News

Bill protects workers from blood diseases

by Sequim Gazette staff

Gov. Christine Gregoire signed legislation May 3 giving certain categories of workers the right to request a test for all blood-borne pathogens if pricked by a needle on the job.

 

First responders, health care workers and law enforcement officers all face the possibility of an accidental needle stick. If the needle involved is “dirty” — that is, used — the person who is accidentally pricked could be exposed to a number of potentially deadly blood-borne pathogens, said Jennifer Waldref, communications specialist with the Democratic Caucus, in a news release.

 

Waldref said until the law was passed last Tuesday workers only had the right to request that the patient or owner of the needle be tested for the HIV virus. Now they can request a test for all blood-borne pathogens, she said.

 

State Rep. Kevin Van De Wege, D-Sequim, who sponsored the legislation, said it is about updating an older statute to reflect today’s public health hazards.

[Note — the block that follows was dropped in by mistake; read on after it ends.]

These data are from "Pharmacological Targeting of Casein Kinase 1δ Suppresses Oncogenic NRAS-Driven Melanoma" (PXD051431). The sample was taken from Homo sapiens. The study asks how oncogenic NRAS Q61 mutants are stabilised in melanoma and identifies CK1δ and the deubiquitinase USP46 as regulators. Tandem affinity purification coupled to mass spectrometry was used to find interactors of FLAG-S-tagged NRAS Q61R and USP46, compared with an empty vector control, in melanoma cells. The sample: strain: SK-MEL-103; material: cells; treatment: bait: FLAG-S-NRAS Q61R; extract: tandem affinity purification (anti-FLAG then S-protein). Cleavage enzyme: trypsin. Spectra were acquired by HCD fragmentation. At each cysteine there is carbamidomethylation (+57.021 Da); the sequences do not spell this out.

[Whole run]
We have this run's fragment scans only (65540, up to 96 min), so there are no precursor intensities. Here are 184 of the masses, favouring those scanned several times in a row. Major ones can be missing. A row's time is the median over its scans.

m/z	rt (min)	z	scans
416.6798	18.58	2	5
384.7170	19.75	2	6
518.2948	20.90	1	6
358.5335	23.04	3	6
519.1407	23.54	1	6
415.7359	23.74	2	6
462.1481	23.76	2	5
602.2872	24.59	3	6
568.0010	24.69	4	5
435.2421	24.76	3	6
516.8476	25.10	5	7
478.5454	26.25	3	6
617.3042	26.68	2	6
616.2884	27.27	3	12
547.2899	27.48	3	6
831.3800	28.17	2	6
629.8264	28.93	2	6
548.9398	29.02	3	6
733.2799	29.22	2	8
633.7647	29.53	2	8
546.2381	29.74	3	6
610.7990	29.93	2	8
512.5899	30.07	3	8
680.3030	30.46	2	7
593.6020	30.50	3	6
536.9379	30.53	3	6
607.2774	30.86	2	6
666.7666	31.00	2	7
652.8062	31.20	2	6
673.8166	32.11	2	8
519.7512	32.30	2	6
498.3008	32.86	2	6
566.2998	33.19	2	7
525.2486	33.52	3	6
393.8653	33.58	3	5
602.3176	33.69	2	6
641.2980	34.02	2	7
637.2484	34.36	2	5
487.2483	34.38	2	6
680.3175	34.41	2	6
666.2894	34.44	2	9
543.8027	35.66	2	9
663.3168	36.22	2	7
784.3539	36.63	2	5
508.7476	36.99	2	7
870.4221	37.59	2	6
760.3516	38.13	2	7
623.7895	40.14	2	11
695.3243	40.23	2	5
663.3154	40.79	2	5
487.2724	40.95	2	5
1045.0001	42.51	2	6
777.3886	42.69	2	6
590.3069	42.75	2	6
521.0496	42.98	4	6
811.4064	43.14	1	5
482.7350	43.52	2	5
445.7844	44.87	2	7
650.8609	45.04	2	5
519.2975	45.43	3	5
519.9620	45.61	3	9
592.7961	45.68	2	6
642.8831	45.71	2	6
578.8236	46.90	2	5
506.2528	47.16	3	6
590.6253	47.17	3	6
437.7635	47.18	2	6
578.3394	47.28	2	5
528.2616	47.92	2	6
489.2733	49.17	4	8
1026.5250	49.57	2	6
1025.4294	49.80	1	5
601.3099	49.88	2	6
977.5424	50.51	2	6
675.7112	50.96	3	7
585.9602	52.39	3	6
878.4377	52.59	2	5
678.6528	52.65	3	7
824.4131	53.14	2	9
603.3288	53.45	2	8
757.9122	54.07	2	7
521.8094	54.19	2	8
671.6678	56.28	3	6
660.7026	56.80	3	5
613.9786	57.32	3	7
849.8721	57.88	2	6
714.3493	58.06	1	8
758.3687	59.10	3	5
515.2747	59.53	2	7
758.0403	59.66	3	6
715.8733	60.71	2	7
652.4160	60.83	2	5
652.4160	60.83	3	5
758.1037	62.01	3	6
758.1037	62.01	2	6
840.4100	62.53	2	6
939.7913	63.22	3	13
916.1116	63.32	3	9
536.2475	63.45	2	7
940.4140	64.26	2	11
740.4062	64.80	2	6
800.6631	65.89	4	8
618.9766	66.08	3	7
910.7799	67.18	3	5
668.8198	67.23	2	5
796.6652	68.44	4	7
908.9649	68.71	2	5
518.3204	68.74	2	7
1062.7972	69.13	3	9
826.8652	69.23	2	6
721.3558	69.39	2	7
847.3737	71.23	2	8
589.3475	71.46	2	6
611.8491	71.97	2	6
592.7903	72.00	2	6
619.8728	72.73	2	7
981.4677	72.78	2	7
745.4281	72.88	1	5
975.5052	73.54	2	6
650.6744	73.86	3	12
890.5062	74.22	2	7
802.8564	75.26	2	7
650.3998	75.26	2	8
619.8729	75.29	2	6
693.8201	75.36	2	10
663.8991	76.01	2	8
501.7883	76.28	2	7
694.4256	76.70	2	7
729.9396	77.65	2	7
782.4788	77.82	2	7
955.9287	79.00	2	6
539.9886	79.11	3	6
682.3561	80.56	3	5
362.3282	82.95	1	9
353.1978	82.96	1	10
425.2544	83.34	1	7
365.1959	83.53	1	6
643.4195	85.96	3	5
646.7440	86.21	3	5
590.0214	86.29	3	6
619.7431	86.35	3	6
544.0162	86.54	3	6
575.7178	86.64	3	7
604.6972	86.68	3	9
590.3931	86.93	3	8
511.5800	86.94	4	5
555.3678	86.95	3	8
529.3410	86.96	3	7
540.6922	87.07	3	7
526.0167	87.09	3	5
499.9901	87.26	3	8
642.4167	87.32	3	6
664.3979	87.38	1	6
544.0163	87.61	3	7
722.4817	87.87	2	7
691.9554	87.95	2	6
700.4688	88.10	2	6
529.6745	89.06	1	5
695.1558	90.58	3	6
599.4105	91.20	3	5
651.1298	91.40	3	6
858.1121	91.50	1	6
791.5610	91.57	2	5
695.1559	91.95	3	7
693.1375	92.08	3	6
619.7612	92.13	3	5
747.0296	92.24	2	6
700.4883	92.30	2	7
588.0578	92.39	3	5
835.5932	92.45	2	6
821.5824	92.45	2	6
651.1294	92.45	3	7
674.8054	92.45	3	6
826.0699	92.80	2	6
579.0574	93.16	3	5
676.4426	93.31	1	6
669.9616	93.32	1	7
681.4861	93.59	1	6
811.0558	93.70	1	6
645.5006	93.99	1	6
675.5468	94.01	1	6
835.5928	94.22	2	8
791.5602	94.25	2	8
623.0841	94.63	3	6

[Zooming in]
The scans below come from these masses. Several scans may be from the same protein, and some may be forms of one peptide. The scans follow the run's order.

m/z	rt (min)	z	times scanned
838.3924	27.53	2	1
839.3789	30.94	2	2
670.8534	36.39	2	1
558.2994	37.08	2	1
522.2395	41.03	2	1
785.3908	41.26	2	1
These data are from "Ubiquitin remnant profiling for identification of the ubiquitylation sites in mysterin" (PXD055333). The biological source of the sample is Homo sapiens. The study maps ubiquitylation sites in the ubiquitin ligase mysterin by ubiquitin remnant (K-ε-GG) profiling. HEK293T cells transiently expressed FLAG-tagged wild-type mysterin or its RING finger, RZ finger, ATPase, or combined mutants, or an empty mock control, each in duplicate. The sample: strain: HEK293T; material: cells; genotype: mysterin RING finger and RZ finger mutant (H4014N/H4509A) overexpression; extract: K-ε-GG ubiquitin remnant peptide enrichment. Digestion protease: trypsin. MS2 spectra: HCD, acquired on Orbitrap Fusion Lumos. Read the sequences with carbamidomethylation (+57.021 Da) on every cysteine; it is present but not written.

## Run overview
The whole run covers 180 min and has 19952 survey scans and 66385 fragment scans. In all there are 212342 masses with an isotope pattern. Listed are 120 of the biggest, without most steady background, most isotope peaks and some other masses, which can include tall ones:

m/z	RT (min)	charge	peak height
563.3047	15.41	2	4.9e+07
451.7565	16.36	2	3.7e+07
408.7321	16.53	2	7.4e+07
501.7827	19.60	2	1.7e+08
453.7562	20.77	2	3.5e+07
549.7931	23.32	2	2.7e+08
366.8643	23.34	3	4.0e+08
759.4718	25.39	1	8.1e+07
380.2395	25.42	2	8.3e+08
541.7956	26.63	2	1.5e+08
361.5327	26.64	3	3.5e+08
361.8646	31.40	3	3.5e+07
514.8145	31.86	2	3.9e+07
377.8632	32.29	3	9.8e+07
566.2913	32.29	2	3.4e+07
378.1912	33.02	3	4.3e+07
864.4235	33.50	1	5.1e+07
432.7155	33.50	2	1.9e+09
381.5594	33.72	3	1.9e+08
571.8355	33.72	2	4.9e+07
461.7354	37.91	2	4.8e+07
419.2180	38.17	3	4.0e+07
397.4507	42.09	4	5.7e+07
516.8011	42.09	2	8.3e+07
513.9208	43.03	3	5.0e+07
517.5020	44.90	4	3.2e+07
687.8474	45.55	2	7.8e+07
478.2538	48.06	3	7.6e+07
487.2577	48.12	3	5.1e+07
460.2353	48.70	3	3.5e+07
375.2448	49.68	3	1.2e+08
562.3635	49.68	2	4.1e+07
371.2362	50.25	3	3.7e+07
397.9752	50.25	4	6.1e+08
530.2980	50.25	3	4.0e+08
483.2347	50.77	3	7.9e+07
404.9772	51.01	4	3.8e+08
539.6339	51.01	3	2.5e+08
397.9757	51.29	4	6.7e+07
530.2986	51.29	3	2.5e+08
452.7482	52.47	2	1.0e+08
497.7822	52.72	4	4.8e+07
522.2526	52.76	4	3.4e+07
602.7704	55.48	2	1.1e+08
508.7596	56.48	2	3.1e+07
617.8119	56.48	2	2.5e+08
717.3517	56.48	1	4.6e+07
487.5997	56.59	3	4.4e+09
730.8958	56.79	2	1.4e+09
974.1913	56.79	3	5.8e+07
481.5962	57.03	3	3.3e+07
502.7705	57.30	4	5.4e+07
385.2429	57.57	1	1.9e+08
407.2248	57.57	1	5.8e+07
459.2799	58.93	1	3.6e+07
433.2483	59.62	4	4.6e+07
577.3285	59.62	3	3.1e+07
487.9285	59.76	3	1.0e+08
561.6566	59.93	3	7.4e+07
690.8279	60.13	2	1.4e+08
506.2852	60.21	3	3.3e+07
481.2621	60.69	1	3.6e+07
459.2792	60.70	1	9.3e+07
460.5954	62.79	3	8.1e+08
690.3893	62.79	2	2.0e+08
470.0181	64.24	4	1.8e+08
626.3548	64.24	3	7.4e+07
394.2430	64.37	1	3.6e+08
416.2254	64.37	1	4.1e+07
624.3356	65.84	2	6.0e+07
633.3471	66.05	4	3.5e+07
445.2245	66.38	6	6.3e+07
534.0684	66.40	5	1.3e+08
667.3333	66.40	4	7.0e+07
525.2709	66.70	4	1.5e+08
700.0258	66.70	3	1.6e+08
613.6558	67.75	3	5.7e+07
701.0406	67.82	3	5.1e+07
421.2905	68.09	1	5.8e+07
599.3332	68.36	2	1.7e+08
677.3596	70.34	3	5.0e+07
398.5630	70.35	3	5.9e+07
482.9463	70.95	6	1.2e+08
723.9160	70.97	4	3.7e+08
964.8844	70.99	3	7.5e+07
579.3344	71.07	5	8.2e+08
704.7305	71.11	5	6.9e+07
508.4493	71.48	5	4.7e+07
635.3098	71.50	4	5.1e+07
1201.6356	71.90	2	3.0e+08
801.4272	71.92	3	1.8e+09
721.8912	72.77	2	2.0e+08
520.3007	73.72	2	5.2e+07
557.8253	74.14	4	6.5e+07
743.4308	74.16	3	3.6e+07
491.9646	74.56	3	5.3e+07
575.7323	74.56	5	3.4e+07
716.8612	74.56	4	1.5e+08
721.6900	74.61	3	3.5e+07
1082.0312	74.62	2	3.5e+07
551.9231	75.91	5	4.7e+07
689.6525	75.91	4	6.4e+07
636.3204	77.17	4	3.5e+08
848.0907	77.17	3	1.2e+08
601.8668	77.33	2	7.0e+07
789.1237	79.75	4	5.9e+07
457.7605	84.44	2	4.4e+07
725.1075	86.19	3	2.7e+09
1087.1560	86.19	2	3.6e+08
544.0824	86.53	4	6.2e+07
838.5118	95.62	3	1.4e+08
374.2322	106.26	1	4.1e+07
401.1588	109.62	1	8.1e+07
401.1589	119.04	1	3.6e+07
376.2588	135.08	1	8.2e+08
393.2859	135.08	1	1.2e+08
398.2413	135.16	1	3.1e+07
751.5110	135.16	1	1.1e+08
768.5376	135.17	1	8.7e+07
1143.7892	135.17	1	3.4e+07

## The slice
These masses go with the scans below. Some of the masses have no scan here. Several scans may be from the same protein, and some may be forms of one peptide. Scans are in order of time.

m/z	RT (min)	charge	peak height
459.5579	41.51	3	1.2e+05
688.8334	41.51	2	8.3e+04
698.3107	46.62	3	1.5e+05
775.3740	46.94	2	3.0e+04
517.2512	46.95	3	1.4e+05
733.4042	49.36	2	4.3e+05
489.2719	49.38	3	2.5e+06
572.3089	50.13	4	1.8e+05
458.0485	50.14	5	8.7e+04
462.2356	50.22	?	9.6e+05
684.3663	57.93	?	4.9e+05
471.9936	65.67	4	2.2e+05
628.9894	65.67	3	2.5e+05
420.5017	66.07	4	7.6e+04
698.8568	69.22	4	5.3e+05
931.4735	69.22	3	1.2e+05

“The original bill was passed during the heightened AIDS awareness of the 1980s but the reality is a cop or nurse is much more likely to be exposed to Hepatitis C than HIV,” Van De Wege said. “The new law means these people can be informed of their exposure so they can quickly begin proper treatment.”

The idea for updating the law was brought to Van De Wege by constituents regularly exposed to blood-borne pathogens on the job, including firefighters and emergency room personnel from the Olympic Peninsula, Waldref said.

 

Testing for blood-borne pathogens is performed on the individual whose blood already may be on the needle. If the individual refuses the test, a court still can order it, she said.

 

Van De Wege, who is also a firefighter and first responder with Clallam County Fire District 3, said the bill will provide greater peace of mind for people who regularly put themselves at risk to protect public health or safety.

 

“This doesn’t stop needle sticks from happening,” he said, “but it means that when they do happen, these workers don’t have to live with the fear of not knowing. It also means they can take steps to protect their family members from exposure.”

 

The bill is House Bill 1454. Representatives from health care, law enforcement and firefighter unions took part in last week’s bill signing ceremony in Olympia.

 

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